Research In Motion has launched an online store selling entertainment, games, news and travel applications to BlackBerry users.
The store is immediately available to BlackBerry users in Britain, Canada and the United States, the company said on Wednesday.
While the iPhone application store of rival Apple Inc offers 70 percent of revenue from each piece of software to the developer, RIM plans to offer 80 percent.
RIM co-Chief Executive Jim Balsillie said the remaining 20 percent would be shared between RIM and wireless carriers. We think that's a fair distribution of the economics, he said in an interview.
Some analysts were skeptical that RIM would be able to attract the breadth of software developers Apple had signed up. Its offer of more revenue may be one way for the device maker to attract more developers, they said.
The company's media-rich BlackBerry smartphones, such as the Pearl, Curve, Storm and Bold models, compete with Apple's iPhone for retail customers.
Ontario-based RIM has pushed aggressively to diversify its user base beyond executives, lawyers, politicians and other professionals who use BlackBerrys to send wireless e-mail.
I think we've firmly cut over to the broader consumer marketplace, Balsillie said.
Applications available in the new store will include Slacker, a service that lets consumers create their own radio stations, and QuickPlay Media Inc, which plans to deliver full-length prime-time television shows like The Office to BlackBerrys in May.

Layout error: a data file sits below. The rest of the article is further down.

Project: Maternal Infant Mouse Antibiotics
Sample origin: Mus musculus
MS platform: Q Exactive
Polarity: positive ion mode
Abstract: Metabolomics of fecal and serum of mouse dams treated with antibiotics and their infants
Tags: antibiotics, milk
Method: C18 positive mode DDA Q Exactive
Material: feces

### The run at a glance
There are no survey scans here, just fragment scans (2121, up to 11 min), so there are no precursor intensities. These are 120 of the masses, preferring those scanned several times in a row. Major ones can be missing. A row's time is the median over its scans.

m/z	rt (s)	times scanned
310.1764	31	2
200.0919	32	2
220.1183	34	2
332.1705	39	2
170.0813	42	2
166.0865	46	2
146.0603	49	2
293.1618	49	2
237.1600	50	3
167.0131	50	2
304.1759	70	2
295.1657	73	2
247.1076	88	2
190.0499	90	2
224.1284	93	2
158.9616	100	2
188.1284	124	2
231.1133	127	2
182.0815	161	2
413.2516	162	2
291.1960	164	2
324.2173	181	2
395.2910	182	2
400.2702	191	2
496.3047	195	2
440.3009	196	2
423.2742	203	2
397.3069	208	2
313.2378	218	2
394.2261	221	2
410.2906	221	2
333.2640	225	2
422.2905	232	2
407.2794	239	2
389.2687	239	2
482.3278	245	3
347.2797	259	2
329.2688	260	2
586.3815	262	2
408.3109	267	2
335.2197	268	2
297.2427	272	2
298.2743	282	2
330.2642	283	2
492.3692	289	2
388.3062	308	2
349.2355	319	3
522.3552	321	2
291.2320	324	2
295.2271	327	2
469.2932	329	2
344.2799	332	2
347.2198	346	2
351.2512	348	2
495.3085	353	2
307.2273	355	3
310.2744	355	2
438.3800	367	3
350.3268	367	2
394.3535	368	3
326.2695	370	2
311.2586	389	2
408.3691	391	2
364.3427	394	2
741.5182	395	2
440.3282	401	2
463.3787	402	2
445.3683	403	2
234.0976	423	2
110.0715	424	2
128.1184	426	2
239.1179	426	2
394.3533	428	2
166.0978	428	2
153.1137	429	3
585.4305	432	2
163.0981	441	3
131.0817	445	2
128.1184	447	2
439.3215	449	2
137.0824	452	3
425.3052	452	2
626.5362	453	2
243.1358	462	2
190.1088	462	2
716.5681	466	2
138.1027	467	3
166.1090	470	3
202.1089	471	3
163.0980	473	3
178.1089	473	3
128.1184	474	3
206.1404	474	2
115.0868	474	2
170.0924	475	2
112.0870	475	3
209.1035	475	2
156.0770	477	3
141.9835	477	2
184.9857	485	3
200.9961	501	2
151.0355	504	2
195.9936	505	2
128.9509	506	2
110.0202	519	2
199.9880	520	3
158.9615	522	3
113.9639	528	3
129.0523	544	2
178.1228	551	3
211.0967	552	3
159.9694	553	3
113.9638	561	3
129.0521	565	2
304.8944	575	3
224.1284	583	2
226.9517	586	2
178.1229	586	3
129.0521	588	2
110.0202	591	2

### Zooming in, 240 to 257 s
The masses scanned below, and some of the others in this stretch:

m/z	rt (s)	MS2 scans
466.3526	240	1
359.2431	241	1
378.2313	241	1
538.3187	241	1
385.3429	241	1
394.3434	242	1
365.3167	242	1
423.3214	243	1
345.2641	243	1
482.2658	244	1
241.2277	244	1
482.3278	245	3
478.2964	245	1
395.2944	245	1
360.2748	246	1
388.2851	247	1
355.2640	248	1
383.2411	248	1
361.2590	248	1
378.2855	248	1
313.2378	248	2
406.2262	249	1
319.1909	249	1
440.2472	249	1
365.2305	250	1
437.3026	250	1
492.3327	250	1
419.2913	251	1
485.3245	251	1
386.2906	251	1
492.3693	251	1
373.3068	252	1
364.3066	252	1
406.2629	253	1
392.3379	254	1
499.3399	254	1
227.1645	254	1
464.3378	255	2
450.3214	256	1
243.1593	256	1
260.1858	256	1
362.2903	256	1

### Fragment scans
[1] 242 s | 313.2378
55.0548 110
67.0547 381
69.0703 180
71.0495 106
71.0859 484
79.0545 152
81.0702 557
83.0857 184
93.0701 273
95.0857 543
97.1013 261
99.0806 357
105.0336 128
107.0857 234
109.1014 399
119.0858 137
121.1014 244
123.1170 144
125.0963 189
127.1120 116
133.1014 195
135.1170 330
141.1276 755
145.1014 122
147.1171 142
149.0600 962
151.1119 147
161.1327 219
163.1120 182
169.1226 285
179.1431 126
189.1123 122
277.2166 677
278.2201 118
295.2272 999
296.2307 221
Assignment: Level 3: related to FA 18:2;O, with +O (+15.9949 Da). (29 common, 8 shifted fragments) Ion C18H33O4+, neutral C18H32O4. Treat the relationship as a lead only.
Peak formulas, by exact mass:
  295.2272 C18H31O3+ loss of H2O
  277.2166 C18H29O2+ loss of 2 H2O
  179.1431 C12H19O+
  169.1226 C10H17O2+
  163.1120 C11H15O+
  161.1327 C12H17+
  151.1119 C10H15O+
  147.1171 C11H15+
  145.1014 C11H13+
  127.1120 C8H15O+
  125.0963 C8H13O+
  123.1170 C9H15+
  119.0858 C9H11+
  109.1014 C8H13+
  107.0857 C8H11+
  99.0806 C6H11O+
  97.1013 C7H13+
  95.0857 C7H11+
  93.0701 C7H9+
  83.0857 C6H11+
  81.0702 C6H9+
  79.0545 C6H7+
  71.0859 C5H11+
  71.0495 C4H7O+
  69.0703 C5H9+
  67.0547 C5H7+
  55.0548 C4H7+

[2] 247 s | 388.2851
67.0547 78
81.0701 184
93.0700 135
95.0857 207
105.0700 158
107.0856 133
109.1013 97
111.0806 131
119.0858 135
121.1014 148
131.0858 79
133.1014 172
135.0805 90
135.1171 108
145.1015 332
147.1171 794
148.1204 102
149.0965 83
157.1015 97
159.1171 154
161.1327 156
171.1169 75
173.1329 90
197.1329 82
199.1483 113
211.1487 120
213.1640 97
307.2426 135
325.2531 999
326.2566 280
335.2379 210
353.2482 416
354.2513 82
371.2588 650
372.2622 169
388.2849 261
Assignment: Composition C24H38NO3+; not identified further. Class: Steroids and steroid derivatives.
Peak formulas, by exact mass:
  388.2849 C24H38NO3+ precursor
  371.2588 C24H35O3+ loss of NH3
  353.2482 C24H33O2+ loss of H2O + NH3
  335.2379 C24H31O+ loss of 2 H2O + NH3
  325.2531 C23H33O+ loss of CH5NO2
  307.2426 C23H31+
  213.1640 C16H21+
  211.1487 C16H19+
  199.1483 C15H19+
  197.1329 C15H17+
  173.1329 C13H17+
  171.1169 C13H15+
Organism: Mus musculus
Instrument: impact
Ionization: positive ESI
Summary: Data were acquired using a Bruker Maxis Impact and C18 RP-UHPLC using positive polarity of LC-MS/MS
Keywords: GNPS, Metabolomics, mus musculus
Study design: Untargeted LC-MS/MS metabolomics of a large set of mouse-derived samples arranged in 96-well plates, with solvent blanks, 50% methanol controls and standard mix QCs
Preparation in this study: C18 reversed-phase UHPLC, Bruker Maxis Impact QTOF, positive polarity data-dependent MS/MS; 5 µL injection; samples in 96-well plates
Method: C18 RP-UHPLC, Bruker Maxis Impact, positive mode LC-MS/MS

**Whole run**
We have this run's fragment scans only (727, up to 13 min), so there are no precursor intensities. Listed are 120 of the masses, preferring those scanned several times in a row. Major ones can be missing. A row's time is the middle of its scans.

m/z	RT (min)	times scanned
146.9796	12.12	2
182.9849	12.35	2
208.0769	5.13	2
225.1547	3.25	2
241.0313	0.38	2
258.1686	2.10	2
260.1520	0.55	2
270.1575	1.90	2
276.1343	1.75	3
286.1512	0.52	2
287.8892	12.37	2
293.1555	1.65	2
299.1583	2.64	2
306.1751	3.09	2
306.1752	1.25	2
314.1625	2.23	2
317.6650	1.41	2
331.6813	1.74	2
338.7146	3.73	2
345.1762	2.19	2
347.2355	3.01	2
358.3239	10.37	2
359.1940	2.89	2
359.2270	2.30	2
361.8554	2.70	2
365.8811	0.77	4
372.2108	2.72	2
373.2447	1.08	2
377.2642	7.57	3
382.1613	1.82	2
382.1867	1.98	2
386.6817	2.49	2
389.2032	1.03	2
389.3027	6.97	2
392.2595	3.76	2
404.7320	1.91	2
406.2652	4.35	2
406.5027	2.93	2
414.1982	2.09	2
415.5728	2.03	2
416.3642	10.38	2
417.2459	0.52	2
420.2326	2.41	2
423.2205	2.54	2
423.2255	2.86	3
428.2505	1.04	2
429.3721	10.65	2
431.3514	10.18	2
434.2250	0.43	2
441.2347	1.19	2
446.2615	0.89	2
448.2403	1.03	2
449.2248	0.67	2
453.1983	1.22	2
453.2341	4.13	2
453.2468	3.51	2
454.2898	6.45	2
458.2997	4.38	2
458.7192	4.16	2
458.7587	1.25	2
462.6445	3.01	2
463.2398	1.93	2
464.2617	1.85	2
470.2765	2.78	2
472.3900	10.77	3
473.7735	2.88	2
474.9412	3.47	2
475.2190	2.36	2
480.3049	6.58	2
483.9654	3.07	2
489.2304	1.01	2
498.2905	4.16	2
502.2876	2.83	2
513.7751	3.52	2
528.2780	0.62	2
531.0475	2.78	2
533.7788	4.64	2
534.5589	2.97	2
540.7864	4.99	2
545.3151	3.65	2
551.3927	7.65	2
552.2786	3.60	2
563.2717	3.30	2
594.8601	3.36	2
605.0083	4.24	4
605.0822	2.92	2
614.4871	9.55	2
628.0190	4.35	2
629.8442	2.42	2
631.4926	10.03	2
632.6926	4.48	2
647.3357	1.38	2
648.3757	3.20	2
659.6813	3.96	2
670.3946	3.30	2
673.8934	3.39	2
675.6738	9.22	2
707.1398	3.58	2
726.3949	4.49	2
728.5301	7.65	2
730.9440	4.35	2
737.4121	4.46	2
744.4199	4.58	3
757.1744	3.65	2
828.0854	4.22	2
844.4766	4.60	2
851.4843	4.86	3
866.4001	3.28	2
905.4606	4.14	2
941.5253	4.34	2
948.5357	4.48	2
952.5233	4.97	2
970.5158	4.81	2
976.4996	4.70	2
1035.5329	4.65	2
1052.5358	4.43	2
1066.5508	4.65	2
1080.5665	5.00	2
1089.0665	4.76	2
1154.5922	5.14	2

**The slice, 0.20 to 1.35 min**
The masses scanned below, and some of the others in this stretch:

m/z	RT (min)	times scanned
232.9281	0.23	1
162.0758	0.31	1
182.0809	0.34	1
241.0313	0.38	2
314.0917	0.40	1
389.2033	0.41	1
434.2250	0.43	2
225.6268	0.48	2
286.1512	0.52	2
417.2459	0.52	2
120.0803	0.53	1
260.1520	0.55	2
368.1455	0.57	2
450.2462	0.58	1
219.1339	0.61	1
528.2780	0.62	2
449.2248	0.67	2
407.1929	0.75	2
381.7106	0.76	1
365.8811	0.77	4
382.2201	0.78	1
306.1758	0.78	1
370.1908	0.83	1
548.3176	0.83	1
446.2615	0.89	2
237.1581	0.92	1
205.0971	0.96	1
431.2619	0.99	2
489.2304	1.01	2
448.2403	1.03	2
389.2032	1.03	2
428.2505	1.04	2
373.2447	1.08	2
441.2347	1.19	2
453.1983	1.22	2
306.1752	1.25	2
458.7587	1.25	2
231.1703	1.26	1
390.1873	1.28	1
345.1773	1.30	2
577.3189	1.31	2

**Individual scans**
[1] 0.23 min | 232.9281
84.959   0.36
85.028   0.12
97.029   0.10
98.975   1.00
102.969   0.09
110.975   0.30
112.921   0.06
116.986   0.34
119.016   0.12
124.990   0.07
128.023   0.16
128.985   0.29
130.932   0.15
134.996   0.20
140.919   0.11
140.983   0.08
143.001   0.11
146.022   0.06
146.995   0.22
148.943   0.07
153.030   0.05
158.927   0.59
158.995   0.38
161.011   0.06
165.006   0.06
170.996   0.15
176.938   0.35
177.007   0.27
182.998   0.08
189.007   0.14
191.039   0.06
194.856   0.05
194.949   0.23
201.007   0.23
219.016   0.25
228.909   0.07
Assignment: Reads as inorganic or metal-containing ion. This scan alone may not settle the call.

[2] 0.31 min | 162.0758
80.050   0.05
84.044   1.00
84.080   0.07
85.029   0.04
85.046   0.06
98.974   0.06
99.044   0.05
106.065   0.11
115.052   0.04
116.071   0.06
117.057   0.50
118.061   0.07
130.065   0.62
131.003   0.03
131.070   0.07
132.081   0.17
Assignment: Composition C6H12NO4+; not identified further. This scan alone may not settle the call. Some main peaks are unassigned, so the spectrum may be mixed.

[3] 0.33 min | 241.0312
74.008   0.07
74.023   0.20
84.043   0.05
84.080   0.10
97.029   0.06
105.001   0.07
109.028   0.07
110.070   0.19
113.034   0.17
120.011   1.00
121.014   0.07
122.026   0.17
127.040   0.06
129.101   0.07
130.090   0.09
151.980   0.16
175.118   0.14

Co-Chief executive Mike Lazaridis said in his keynote speech at the annual CTIA show in Las Vegas that RIM would also offer consumer applications such as games, social networks like Facebook and MySpace, and applications for hotel reservations and weather updates.
He also announced a partnership with Ticketmaster, with the aim of offering BlackBerry customers perks such as advance access to concert ticket sales.
Offering a slate of interesting and diverse smartphone software, from the practical to the entertaining, can sometimes mean the difference between keeping and losing a user; someone who has spent money on such software may be reluctant to switch to a different device and have to pay all over again.
RIM first announced plans to enter the increasingly crowded market for mobile software supermarkets last year.
Microsoft Corp is also working on a mobile phone software marketplace and has signed up partners such as Web music service Pandora, game publisher Electronic Arts and Facebook.
Separately on Wednesday, Nokia, the world's biggest mobile phone maker, said thousands of developers and content providers had registered to sell content in its Ovi online store, which will open in early May.
Microsoft and Nokia plan to offer 70 percent of application revenue to software developers.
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RIM was set to report quarterly earnings on Thursday after warning in February that profit would come in at the low end of its previous forecast. Still, it said it expects to add 20 percent more subscribers than the 2.9 million it earlier predicted.
It cited a variety of factors in the profit warning, including product mix, lowered channel inventory levels and a higher ratio of new subscriber sales to upgrades and replacement sales.
RIM shares were up 5.7 percent to $45.56 in afternoon Nasdaq trade. Their 12-month high is $148.13, reached last June. Analysts have expressed concern about the company's gross margins and its ability to maintain momentum amid the recession.
Retail consumers have curbed spending, which may mean they are not willing to pay more for flashy new smartphones.
At the same time, corporations are trimming their budgets, which could prompt them to delay upgrading to newer BlackBerry models.
(Additional reporting by Tarmo Virki in Helsinki; editing by
Peter Galloway, Dan Lalor and John Wallace)